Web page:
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Dom Morley talks Musical Origins, The Mix Consultancy and Oeksound Plugins

Producer, mix engineer and Professor of Music Production at Leeds Conservatoire, Dom Morley, recently spoke to Headliner about his formative years at London’s iconic Metropolis Studios, his company The Mix Consultancy, and the ways in which he uses oeksound soothe2 in his creative process.

When did you first get into engineering and music production?

I started in the late ‘90s, and managed to wangle a job in a studio in Birmingham that was owned by UB40. I worked on a couple of their albums and with a bunch of other artists as an engineering assistant. Then I moved to London, and after a bit of freelancing got a job at Metropolis. I worked there for about seven years, starting off as a lowly assistant doing all the 24-hour sessions and working my way up to in-house engineer. I was Mark Ronson’s UK engineer for about three years and worked with him on his second solo album, Version, as well as the Amy Winehouse Back To Black album and a track for Adele. I won a Grammy for the Amy Winehouse record.

About six or seven years ago, I moved out to this little place in the Oxfordshire countryside; here I’m mostly doing mixing and a little bit of production.

If you’ve got a slightly harsh sounding guitar or drum overhead, you can simply turn one knob up or down, and it gets better.

When did you create The Mix Consultancy, and what services do you offer?

I think it was about five years ago. I’d been fortunate enough to work with very good and very generous engineers and producers from whom I learned a lot, and I realised that nowadays, with most people working in their own rooms, it’s hard for them to get that exposure to people who’ve been doing this for 20 years or more.

I ended up applying for and landing the Leeds Conservatoire gig, which was quite cool, and then The Mix Consultancy came from that – I wanted to extend a small element of that knowledge to people that can’t afford to go into full time education for whatever reason.

There’s so much you can learn from being in it full time and immersing yourself in it, but if that’s not on the cards, you can send a mix to me, I’ll give you all the feedback I can on it in terms of where I think it can be improved and then compile it into a big PDF full of that information. It might be some advice on the bass frequency or EQ etc., and just provides people with a different perspective on their mix.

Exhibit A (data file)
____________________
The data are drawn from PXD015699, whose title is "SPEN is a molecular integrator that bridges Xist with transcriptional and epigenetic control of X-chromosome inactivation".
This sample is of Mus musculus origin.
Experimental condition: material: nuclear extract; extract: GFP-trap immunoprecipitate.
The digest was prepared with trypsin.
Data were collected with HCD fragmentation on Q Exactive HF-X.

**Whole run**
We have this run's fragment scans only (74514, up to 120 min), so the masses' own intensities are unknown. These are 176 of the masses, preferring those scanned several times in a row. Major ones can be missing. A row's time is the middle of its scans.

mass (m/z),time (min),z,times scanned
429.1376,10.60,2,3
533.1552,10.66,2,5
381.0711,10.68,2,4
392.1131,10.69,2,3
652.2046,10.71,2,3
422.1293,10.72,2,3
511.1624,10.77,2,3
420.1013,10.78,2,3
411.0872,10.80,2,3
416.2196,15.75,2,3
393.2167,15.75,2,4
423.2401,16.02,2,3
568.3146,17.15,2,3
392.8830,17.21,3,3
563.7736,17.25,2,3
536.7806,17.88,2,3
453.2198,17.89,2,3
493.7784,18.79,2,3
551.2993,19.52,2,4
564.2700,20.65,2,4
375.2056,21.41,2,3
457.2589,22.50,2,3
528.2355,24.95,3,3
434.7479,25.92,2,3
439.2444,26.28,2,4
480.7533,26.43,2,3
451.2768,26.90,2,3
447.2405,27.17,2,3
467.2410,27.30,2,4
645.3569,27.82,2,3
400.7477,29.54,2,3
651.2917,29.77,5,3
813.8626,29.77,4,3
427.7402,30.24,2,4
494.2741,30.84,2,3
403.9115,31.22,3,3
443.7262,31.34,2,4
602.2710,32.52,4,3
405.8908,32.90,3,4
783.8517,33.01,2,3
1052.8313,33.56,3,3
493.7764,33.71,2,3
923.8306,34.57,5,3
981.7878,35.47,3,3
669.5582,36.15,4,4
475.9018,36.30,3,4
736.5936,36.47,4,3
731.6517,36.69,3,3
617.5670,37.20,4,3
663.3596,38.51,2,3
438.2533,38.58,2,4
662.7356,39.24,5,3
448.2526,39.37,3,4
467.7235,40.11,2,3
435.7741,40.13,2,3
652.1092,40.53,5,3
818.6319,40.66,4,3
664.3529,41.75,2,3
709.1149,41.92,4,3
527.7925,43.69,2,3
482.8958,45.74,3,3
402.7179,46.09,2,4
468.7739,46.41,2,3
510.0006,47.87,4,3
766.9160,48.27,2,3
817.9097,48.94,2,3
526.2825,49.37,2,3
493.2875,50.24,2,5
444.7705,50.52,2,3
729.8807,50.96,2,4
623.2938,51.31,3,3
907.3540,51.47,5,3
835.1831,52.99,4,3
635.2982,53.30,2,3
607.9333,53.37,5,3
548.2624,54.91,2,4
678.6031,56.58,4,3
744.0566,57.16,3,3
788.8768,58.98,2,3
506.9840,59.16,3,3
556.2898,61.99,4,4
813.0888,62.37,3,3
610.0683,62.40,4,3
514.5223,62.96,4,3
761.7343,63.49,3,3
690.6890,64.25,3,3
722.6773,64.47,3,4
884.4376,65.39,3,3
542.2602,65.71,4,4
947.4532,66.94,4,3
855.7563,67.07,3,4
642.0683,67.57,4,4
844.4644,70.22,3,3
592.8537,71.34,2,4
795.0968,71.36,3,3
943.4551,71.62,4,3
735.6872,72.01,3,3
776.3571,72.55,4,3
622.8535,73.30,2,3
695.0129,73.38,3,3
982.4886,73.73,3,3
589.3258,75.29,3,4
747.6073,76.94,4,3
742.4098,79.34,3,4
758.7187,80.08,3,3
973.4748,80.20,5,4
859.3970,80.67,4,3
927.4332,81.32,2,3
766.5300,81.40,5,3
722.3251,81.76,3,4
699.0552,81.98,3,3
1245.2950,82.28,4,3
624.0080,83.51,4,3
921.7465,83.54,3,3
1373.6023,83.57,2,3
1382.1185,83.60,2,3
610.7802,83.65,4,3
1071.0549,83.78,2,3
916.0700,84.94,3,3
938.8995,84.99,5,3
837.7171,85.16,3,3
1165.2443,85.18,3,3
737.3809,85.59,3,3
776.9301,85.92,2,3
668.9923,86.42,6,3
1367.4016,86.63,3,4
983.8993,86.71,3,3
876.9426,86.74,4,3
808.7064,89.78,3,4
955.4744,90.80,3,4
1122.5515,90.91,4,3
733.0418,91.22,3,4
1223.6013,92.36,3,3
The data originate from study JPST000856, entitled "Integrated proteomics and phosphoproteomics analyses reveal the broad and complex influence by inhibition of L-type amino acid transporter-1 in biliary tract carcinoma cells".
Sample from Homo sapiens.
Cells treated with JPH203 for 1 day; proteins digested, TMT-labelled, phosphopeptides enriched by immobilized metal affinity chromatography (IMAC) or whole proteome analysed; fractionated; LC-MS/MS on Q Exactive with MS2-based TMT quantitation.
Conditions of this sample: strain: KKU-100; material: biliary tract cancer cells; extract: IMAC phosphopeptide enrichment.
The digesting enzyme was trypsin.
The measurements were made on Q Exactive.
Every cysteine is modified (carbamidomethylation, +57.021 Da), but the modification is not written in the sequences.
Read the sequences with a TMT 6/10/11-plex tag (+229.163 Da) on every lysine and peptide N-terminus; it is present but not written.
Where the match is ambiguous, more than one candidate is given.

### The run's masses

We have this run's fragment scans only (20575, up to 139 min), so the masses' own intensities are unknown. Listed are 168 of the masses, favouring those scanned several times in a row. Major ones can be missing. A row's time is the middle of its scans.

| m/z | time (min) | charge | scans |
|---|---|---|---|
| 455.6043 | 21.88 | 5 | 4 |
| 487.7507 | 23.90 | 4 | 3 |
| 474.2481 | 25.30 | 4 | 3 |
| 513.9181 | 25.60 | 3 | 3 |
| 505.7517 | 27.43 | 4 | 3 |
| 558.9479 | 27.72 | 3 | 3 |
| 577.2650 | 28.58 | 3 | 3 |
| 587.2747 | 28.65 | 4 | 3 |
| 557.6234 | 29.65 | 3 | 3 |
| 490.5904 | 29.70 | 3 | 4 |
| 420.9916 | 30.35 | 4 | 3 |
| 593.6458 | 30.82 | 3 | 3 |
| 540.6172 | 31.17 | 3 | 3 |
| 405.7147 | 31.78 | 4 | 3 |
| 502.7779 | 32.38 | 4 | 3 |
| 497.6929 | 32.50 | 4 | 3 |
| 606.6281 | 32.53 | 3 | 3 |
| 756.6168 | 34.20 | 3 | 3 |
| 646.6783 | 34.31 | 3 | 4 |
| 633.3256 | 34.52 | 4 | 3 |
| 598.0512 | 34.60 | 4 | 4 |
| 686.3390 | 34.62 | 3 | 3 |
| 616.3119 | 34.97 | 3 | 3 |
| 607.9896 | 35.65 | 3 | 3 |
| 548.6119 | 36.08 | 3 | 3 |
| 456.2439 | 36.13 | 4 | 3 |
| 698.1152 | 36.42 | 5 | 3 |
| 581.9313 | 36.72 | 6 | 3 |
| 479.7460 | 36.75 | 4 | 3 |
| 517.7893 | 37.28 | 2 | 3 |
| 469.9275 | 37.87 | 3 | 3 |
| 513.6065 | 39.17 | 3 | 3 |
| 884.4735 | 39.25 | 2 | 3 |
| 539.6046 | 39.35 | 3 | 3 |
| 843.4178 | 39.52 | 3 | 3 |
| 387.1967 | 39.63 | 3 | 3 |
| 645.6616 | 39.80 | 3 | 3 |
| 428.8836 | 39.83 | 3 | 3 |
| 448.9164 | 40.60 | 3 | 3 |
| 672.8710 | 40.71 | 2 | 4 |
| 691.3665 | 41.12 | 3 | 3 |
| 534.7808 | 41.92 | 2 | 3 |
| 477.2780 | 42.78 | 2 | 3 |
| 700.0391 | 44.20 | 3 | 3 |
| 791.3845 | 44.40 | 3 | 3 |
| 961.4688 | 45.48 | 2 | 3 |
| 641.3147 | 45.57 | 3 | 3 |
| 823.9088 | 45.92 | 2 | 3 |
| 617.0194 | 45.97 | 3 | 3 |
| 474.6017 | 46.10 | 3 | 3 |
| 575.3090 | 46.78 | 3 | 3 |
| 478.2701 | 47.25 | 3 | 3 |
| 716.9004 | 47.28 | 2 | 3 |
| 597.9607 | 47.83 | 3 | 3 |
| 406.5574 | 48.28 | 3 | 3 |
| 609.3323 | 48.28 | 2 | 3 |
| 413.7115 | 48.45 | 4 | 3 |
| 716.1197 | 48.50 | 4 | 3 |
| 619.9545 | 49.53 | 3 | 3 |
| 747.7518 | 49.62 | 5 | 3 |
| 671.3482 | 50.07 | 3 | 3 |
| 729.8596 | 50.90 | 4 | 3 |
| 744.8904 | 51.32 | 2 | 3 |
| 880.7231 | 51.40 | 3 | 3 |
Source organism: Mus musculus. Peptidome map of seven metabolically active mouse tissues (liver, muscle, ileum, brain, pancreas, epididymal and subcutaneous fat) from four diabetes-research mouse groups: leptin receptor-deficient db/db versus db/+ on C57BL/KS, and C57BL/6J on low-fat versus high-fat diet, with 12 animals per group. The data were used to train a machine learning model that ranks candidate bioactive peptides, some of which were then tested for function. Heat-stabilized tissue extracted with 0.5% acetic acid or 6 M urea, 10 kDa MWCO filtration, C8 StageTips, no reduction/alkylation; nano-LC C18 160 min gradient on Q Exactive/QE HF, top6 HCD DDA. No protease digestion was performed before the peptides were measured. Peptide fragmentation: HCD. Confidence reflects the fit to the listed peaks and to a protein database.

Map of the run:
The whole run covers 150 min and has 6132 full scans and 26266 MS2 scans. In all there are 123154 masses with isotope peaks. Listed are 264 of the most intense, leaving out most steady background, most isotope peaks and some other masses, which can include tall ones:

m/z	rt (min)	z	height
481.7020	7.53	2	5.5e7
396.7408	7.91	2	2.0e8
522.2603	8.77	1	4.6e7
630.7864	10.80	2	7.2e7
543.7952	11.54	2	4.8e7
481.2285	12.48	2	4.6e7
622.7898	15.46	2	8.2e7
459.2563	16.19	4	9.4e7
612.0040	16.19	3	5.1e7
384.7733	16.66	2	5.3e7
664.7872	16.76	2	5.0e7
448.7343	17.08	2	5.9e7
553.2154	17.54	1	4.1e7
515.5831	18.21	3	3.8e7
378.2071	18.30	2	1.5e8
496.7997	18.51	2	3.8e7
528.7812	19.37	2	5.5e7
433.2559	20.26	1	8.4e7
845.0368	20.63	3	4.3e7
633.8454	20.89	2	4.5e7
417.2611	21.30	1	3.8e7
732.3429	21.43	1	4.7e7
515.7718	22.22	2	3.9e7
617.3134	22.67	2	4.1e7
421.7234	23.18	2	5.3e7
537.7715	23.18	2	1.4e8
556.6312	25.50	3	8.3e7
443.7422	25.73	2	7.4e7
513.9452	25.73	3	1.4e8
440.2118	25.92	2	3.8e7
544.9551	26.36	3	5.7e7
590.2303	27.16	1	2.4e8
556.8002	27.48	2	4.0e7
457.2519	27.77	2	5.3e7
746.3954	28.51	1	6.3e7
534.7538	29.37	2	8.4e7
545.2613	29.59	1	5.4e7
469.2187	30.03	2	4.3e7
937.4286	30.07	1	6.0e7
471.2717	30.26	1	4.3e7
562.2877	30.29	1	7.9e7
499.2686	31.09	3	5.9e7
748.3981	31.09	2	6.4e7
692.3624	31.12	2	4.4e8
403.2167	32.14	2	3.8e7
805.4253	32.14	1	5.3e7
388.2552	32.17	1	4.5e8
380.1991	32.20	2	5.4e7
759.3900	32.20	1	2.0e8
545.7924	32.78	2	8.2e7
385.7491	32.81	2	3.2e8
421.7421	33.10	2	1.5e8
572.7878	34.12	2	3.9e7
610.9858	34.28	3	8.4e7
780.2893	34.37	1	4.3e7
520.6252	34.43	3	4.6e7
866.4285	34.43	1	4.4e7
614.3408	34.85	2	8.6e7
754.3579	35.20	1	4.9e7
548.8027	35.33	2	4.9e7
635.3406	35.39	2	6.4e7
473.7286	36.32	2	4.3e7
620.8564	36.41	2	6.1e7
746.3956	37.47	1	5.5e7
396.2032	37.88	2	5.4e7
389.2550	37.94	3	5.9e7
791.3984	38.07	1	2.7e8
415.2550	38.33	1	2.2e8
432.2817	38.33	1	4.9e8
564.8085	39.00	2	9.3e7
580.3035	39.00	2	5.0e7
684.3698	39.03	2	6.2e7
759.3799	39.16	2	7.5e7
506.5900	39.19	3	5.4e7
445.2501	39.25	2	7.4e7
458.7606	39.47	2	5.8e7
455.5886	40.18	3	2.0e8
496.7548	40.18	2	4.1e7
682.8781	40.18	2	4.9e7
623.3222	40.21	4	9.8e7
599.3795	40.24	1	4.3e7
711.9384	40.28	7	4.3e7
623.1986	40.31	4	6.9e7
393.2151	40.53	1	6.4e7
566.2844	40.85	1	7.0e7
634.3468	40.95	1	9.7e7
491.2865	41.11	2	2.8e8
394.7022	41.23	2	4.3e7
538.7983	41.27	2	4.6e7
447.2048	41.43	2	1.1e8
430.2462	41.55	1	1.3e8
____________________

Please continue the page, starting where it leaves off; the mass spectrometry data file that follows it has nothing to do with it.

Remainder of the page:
Tell us about your gear setup, and how oeksound plugins are used within your creative process.

I’m running Pro Tools, and I’ve got a Dangerous 2-bus+ as my summing mixer and then a Dangerous Monitor ST. I’ve got quite a lot of outboard actually – so I kind of run a hybrid setup, doing a lot of processing out of the box.

Oeksound soothe2 is just one of those plugins that does one thing really, really well, and you don’t have to mess with it. If you’ve got a slightly harsh sounding guitar or drum overhead, you can simply turn one knob up or down, and it gets better. Equally for vocals it’s really transparent, and there’s loads of extra controls for when you want to get a bit experimental with it. It’s beautifully simple, but there’s also an enormous amount of control and functionality in there that you can dive into if you want to go deeper. I’m a big fan, and to be honest I don’t know where the competition for this particular tool is. It is, in effect, a dynamic EQ, and while there are many other dynamic EQs out there, every other one that I’ve used takes longer to get to where soothe2 is when you turn it on.

It’s actually become a favourite de-esser for me, so obviously it’s on vocals quite a lot. During a mix, there’ll be half a dozen things that might sound a bit hard, and it’s fun to slap it on and see what soothe does to make them sound better!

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